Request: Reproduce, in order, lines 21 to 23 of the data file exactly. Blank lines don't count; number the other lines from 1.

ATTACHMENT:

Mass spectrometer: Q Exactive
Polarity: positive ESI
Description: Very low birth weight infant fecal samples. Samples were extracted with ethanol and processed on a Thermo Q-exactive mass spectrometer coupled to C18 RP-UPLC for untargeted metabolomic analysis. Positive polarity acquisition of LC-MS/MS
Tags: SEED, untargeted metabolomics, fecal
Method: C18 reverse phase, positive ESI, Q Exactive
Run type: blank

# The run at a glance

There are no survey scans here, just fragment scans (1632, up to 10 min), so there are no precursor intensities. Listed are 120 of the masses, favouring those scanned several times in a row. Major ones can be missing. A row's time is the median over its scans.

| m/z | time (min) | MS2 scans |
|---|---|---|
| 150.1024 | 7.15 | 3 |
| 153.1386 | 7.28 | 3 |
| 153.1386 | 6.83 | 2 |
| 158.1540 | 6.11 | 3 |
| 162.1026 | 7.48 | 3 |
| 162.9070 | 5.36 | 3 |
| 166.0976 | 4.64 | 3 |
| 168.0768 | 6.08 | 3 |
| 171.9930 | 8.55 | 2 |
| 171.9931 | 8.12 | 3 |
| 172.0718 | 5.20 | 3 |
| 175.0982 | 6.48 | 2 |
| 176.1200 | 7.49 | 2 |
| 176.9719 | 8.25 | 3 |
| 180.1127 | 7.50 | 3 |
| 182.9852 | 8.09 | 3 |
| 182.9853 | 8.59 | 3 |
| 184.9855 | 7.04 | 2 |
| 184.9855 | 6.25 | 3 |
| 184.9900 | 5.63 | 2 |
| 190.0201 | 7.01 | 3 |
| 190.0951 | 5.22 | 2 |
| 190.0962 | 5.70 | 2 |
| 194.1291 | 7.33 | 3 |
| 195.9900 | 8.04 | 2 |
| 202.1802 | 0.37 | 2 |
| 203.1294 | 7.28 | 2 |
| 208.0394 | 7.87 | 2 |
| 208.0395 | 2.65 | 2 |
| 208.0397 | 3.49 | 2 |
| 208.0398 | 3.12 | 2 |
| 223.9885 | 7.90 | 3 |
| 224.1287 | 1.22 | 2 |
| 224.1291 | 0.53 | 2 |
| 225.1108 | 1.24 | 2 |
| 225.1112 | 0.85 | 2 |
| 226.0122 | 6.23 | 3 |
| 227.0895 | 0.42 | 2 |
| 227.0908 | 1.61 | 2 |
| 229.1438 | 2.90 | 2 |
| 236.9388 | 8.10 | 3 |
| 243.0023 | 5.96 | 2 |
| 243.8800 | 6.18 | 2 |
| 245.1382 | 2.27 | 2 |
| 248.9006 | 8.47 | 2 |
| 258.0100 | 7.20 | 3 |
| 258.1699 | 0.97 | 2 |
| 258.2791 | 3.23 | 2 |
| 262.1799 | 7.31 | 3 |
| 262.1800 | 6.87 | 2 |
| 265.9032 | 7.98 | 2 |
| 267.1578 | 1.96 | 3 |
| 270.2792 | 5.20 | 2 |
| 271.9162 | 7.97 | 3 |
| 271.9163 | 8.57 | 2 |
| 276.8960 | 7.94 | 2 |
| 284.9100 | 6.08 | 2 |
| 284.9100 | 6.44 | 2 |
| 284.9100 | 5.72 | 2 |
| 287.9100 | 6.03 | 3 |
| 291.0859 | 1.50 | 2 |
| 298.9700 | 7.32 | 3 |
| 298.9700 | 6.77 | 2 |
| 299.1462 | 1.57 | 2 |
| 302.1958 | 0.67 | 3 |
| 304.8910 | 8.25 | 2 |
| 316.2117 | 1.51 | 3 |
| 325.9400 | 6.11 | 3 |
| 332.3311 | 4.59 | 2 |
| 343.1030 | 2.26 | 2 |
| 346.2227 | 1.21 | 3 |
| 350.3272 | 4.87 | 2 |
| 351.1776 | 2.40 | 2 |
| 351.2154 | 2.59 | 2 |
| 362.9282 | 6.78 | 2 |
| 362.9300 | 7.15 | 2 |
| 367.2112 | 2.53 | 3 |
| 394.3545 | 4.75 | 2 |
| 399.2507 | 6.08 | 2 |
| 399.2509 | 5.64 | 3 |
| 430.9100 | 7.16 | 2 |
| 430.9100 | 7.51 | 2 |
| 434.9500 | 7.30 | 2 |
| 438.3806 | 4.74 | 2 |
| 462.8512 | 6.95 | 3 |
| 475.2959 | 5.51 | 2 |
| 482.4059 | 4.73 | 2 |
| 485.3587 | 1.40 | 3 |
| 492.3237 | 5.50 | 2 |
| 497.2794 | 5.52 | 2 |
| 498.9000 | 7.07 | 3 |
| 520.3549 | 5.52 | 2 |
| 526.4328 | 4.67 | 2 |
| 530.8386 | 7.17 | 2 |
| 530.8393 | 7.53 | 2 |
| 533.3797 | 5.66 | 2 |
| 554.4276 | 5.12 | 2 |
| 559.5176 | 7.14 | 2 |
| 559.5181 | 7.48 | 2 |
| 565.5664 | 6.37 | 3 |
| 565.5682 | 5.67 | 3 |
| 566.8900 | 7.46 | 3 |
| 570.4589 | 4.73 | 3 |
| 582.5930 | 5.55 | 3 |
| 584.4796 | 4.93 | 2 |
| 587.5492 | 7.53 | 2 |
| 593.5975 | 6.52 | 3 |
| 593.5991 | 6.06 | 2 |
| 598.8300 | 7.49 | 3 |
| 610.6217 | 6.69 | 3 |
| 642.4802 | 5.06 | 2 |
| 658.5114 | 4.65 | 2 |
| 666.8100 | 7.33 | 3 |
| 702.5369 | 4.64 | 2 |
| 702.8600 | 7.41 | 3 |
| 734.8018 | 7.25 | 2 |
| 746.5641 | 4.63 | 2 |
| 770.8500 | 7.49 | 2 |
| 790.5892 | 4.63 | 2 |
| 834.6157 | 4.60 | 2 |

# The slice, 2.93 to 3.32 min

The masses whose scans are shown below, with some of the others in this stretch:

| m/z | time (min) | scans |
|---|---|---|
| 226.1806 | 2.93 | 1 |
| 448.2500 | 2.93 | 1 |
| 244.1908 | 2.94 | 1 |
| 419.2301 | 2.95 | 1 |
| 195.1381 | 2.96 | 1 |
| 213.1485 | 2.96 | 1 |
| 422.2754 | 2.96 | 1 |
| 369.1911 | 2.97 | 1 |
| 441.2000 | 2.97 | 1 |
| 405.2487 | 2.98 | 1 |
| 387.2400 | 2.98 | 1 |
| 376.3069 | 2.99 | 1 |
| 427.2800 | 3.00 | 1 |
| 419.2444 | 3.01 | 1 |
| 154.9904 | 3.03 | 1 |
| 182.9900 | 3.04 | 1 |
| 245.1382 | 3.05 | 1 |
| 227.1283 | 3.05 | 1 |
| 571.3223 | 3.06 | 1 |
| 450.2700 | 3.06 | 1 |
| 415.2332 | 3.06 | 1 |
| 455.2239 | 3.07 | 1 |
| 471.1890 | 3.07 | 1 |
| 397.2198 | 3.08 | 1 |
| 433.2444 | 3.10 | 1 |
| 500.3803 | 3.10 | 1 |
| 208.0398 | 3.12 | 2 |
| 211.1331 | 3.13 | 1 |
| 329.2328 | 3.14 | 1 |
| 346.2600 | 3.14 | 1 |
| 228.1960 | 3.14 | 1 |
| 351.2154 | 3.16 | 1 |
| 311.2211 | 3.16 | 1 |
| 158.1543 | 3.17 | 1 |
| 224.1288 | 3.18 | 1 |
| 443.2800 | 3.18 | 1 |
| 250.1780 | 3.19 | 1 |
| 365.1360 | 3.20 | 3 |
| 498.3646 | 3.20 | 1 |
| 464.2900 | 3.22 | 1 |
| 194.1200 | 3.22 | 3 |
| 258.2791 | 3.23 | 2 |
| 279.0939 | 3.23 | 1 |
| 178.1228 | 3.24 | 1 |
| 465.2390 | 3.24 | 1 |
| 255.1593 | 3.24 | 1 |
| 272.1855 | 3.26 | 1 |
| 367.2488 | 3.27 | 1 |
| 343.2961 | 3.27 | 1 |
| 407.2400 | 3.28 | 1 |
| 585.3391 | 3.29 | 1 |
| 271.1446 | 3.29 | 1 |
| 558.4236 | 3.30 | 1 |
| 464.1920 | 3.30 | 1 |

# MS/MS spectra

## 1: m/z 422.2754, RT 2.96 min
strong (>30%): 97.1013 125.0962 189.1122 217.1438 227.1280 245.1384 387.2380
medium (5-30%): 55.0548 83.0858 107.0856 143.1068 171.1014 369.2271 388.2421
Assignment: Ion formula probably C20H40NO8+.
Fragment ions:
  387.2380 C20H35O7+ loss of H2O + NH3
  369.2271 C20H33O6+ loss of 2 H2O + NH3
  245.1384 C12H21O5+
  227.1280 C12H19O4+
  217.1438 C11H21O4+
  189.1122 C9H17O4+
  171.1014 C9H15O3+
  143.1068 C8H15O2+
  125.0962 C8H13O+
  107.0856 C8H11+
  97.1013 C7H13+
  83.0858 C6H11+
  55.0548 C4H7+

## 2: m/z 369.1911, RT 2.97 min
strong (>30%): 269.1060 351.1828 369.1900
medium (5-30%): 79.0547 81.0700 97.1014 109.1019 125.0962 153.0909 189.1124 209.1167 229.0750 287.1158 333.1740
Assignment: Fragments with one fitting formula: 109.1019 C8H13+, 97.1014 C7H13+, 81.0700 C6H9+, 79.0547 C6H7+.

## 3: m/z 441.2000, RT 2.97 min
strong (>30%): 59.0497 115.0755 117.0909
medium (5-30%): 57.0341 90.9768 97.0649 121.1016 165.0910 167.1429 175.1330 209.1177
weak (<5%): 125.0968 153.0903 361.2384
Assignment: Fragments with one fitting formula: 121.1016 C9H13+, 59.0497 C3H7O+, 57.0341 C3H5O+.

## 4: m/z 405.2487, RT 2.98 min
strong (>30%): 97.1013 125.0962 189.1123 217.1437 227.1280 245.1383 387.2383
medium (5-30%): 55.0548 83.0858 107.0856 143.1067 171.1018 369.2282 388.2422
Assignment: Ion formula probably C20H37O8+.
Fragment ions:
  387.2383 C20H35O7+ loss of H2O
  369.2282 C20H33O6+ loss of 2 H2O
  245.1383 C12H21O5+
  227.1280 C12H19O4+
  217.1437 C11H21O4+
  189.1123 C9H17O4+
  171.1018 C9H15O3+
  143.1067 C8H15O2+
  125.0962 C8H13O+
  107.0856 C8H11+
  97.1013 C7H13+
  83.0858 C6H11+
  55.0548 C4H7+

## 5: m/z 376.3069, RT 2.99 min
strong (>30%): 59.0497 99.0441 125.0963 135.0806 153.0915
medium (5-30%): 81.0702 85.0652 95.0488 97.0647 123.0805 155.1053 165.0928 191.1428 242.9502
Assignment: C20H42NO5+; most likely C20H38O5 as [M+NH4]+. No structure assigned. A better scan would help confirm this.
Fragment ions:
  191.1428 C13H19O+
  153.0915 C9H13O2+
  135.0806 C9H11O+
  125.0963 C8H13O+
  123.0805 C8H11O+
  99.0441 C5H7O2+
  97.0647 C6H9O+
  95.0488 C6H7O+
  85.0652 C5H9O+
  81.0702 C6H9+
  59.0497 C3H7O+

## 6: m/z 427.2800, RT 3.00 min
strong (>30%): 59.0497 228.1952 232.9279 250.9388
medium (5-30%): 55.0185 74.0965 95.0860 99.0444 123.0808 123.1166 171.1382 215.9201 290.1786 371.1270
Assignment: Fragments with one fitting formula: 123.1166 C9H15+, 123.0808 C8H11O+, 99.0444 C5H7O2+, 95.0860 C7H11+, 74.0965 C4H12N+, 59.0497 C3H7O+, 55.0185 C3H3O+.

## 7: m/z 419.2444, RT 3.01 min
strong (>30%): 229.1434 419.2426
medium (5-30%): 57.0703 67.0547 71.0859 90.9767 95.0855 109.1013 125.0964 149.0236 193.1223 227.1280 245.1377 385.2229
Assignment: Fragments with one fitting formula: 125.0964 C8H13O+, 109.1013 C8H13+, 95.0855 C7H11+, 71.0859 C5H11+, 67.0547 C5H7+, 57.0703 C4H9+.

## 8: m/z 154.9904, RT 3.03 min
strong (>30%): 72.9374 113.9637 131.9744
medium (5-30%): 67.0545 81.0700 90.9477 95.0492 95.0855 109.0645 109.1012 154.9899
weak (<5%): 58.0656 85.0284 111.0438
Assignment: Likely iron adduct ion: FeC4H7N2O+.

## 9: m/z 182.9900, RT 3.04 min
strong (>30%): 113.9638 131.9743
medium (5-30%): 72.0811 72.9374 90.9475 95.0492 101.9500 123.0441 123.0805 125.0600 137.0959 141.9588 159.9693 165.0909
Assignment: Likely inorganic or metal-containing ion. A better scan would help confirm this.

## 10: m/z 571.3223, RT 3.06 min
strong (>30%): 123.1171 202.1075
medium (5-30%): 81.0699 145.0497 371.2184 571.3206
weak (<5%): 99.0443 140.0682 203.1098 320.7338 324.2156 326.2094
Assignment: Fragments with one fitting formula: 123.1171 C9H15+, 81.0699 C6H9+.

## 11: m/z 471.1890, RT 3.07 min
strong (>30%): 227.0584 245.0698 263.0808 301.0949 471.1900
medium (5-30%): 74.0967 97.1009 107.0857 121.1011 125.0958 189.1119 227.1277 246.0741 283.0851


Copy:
| 172.0718 | 5.20 | 3 |
| 175.0982 | 6.48 | 2 |
| 176.1200 | 7.49 | 2 |